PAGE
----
Hiker Box Diaries Episode 12: Dodging Cougars and Blowdown Steeplechase


A Typical Day On The PCT


7:30pm: I usually don’t stop and camp this early, there’s still light. The hike today was 32 miles through a 20 mile waterless stretch. The temperature today reached well over 100 degrees. The terrain was exposed and very rocky. My feet are covered in blisters and a few toenails are coming off, held together by duct tape. The last water source, seven miles back, was well off trail and uphill that led to a swamp that I unenthusiastically dipped my bottle into without filtering. I haven’t filtered in a long while, it just takes too long. I stopped here because I thought I heard trail magic a few yards away. As I approached the campsite, I heard what I thought was a dinner bell ringing. I excitedly rushed toward the sound thinking a kind person had some food set up for hikers. My elation turned to bitter disappointment when I came through the brush to find two cows walking towards a water source, with bells around their necks.

I set up my tent quickly and by 9pm I was convinced I would tenting alone in this site. Then I heard something crashing through the brush from the opposite direction of the trail. I got out of my tent to defend myself and my food from what I assumed was a bear, when a thruhiker (Penny), appeared through the trees. She had gotten lost and had bushwhacked her way back to the trail. As she arrived, “Early Bird”, came into camp via the actual trail. He is a very fast hiker, and it feels good to be in the same area as him this late into the hike.

9:00pm: It’s still hot out. I am wearing no clothes to sleep. And no sleeping bag. And my tent doesn’t extend down all the way and I’m visible to all who walk by me. Sorry, world. It’s just too hot.

5:44am: Oh crap! I got up too late. This is gonna cost me. I brush my teeth and begin packing up my stuff. This is gonna cost me.

6:05am: I’m on foot. Early Bird is getting up now, and I jam a pack of Twinkies into my pocket and head out eating them as I walk. This is breakfast every day. Sometimes, it is donuts, or Fig Newtons or honey buns, but this is how I eat in the morning. I augment this healthy breakfast with a box of Good n Plenty. The 5 minutes after six is going to cause me to go less than 2.75 miles per hour in the first hour of the day. This will bother me. I don’t know why.

8:13am: I took a wrong turn for a half a mile. This breaks my heart. A half hour wasted getting back on course. Some of the signs can be confusing. I should have had my phone on and used Half Mile’s App when I got to the junction.
Early Bird and Wahlburg are now in front of me.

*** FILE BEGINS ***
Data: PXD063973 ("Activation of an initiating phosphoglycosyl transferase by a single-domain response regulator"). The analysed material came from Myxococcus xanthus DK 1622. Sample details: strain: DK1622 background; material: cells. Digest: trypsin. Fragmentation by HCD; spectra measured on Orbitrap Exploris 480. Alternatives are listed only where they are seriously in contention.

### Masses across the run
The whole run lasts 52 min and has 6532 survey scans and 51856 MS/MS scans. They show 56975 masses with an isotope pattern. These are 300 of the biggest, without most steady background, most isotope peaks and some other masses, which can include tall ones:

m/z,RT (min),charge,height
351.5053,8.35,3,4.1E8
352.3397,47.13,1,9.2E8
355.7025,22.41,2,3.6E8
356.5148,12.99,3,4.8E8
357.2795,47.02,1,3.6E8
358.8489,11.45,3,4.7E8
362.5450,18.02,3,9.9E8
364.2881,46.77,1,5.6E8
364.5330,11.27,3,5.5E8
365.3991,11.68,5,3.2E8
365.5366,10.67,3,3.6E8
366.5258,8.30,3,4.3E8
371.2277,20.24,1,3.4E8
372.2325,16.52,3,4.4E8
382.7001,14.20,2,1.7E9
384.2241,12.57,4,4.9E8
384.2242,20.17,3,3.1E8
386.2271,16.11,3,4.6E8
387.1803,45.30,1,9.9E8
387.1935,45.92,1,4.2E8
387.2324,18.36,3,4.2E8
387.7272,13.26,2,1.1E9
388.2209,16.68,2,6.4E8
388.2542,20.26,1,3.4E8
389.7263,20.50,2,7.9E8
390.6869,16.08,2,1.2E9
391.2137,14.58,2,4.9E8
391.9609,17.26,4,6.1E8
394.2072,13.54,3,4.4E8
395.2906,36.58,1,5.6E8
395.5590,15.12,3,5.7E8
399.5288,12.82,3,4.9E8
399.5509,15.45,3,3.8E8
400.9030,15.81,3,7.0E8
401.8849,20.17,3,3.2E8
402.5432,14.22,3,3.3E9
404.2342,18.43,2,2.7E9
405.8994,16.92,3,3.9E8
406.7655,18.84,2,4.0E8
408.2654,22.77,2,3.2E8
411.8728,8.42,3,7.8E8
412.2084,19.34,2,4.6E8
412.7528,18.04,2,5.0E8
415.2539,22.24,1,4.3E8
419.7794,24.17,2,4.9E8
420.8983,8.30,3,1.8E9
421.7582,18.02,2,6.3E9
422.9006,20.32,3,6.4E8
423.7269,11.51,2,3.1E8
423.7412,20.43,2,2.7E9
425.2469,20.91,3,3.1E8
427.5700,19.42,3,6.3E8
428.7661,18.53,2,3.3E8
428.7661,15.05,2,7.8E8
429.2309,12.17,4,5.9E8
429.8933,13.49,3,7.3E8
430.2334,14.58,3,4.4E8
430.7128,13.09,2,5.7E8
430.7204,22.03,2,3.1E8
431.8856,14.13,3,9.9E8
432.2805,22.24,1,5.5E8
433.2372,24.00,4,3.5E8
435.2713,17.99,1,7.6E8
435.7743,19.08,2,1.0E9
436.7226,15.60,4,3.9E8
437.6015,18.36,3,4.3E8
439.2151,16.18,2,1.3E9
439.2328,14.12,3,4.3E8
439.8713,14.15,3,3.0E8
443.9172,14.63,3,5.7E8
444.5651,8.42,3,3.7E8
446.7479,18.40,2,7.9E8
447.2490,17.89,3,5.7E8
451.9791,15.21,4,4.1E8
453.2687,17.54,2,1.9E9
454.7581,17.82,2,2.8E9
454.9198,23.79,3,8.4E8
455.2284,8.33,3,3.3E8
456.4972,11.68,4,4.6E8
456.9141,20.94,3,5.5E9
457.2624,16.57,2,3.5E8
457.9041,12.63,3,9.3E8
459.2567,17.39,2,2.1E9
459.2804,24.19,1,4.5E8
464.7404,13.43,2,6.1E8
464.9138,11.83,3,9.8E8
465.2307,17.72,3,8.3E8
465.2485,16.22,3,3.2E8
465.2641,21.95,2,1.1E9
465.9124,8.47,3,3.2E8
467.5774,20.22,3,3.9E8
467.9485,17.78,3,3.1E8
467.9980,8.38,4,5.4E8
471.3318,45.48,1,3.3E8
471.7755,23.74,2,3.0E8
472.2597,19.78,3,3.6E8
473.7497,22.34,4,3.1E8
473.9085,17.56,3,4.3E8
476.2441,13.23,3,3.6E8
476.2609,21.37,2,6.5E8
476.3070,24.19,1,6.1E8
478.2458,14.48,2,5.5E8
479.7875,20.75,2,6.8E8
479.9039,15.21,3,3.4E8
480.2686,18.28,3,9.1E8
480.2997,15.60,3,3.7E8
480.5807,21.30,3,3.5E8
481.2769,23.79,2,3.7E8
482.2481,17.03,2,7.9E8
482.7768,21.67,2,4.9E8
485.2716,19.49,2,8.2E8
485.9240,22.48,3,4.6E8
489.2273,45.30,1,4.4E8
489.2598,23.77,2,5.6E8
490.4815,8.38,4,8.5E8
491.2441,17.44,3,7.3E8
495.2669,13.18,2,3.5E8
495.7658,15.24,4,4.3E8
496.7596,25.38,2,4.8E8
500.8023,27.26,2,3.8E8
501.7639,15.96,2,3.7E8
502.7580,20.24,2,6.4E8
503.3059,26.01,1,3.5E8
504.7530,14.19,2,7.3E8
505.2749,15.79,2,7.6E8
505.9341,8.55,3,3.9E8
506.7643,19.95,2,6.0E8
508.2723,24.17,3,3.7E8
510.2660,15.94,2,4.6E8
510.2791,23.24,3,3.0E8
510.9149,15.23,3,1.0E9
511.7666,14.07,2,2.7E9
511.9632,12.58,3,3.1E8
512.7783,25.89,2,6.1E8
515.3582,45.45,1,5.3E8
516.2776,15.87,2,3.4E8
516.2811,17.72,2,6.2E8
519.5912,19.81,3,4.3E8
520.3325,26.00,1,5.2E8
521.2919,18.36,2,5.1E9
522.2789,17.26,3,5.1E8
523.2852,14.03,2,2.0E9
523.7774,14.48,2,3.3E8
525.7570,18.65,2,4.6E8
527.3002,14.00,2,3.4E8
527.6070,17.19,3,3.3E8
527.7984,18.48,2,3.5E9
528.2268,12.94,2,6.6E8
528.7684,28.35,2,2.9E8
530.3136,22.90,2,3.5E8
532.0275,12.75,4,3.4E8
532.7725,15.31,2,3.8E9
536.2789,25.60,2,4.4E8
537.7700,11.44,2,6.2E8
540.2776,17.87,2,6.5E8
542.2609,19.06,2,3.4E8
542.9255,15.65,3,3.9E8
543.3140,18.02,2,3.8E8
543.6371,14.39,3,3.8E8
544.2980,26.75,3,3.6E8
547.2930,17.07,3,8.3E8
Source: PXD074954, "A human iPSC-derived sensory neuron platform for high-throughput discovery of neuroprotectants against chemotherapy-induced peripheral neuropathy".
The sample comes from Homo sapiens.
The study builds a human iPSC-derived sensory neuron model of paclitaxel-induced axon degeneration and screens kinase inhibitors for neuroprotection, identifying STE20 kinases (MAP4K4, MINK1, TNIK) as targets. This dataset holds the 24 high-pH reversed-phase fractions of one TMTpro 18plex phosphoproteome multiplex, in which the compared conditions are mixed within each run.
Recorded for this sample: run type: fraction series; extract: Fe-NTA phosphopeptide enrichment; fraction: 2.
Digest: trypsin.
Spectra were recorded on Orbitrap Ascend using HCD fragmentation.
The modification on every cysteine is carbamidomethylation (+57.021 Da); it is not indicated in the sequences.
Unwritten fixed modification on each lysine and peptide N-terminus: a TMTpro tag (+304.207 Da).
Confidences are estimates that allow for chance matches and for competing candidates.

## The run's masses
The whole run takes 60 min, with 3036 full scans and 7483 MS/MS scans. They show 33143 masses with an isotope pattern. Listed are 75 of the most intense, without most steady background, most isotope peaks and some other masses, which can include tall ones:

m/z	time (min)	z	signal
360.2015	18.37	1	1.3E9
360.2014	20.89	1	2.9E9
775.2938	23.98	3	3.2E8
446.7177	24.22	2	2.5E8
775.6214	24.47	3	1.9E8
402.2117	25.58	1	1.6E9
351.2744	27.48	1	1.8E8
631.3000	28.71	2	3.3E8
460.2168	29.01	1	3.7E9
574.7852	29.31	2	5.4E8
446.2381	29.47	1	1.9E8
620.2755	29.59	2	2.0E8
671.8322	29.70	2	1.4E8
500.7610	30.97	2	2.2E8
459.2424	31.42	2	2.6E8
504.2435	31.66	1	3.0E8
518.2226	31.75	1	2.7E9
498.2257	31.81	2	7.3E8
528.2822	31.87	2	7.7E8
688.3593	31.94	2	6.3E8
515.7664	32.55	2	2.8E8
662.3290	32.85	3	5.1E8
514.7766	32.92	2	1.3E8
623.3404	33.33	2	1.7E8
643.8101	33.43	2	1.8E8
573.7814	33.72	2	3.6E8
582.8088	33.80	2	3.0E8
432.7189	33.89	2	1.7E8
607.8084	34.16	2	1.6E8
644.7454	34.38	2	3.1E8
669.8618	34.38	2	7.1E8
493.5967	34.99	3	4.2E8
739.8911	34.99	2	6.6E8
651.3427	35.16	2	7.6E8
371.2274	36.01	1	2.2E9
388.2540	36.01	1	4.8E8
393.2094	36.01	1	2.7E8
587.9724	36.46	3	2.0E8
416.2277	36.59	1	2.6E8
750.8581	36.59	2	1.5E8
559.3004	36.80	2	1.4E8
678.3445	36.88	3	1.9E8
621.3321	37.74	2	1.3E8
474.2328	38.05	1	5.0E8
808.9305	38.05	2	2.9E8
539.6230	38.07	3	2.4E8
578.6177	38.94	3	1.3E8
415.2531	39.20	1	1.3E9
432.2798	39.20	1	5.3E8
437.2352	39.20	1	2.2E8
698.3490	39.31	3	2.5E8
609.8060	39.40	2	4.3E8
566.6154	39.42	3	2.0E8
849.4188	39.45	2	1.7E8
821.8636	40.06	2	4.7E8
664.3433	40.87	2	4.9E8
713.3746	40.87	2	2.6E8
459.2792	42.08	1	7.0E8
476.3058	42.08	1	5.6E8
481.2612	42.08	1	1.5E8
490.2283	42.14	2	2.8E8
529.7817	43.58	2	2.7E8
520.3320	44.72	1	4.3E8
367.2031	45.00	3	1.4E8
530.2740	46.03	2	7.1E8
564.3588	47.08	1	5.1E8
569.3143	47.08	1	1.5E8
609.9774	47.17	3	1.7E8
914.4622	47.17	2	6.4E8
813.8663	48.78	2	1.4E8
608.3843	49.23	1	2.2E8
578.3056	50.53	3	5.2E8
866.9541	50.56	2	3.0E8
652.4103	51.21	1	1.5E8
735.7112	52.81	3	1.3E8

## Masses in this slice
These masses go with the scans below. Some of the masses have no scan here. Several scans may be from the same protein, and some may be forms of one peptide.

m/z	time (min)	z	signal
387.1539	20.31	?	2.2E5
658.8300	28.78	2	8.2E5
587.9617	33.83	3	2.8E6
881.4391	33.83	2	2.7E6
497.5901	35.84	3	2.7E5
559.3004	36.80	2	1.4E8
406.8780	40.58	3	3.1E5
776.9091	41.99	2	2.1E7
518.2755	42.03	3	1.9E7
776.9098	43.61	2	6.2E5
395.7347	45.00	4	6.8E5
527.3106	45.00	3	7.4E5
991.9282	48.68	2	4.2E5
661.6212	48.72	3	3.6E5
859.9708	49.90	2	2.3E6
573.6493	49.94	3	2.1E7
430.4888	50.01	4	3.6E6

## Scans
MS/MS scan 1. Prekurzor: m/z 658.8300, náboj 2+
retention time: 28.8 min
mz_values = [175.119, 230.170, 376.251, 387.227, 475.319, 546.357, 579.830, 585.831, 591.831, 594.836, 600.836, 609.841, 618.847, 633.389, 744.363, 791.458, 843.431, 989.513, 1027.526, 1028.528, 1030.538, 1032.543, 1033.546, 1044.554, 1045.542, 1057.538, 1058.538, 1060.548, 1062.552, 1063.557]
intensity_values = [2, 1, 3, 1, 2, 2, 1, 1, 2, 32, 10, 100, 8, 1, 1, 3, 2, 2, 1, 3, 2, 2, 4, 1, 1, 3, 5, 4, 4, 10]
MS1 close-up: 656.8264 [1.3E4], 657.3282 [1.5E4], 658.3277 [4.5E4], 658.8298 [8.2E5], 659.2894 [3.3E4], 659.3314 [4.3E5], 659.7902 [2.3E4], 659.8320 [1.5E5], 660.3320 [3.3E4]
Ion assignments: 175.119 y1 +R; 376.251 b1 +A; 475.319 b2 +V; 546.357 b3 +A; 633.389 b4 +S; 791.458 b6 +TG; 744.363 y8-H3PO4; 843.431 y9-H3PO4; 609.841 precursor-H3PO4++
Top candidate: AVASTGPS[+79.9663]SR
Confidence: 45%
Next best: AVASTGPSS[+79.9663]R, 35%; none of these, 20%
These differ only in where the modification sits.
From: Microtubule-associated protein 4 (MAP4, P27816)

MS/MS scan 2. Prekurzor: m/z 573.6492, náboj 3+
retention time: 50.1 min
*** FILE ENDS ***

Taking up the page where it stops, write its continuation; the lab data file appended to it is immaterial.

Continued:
11:35am: It’s hot again today. It’s very exposed as well. The high today is 112 Fahrenheit and I’m sweating like its very humid here. Cow dung and horse dung is all over the place. I still haven’t filtered my water. I’m limping a bit because it’s starting to heat up. My blisters swell in the middle of the day and my shoes get uncomfortable. I stopped and took 4 ibuprofen. I don’t like stopping. Early Bird says he is going to do 45 miles today. There’s a small chance I could too, but my feet are making that unlikely.

12:56pm: I stopped and ate lunch with Early Bird. Lunch was 5 minutes on a rock and a few handfuls of Fritos and a liter of water. Got to move.

2:07pm: Keeping your mind occupied is half the battle. I engage in internal debates about nonsense. Today I try to think up the best pop songs with accordion (“When I Paint My Masterpiece” “Frankie’s Gun” “We Can Work It Out” “Cold Cold Ground” “Sandy” “Jesus Doesn’t Want Me For a Sunbeam”). It’s what I do to make an hour pass by.


4:15pm: I just ate my 15th atomic fireball today. I don’t stop to eat in this heat. It’s still way over 100 degrees. Perhaps fireballs aren’t the best way to combat this. I can feel my feet burning on the rocks. The bubbling of the blisters on my heels are making each every step squishy and painful. There is a pound of sand in each shoe.

6:15pm: Pacer and I stop to have a fifteen minute dinner. We take our shoes off and soak them in a cold stream. Almost two hours later we leave.

10:15pm: One mile from camp we run into what looks like a mountain lion by the river. We decide the best course of action is climb up the side of the mountain through poison oak to give the lion a wide birth. Our reroute takes over an hour.

11:30pm: We arrive at a campground. Well, a parking lot to a campground. Good enough for us. We set up our tents and settle down. Pacer is snoring within 30 seconds of laying down. I’m sleeping naked with no sleeping bag. It’s still over 90 degrees. We hiked 39 miles today.

8:00am: I arrive in Seiad Valley with Topo, a fellow thruhiker. I walked the last 7 miles barefoot. My feet were too swollen to fit in my Altra shoes. I ordered 5 scrambled eggs, 4 English muffins and a steak at the diner here and ate with Early Bird, Topo, and Poptart (who is about to embark on the PCT unsupported speed record attempt.)



Sure, Crater Lake is amazing. But the trail avoids mountains and it feels like it’s just walking. There are ups and downs but the climbs are usually 1,000′ or less. And there are blowdowns. I heard over 800 after Highway 140. There were two much older volunteers trying to clean it up with a handsaw. That’s like trying to win a nuclear war with a slingshot. These guys are real heroes, but they have no shot.

Also tough is the cell phone situation. AT&T is absolutely useless in Oregon. I blow my battery trying to send a text. I feel like some of these parts of Oregon still use paper cups and string.

Right now I’m in Bend, staying with a trail angel, Lian in her home. I’m here with Frost, Morning Glory, Petunia, Zombie Dust and Early Bird. We hope to be at the Washington border by the end of next week. Just in time for PCT Days celebration in Cascade Locks.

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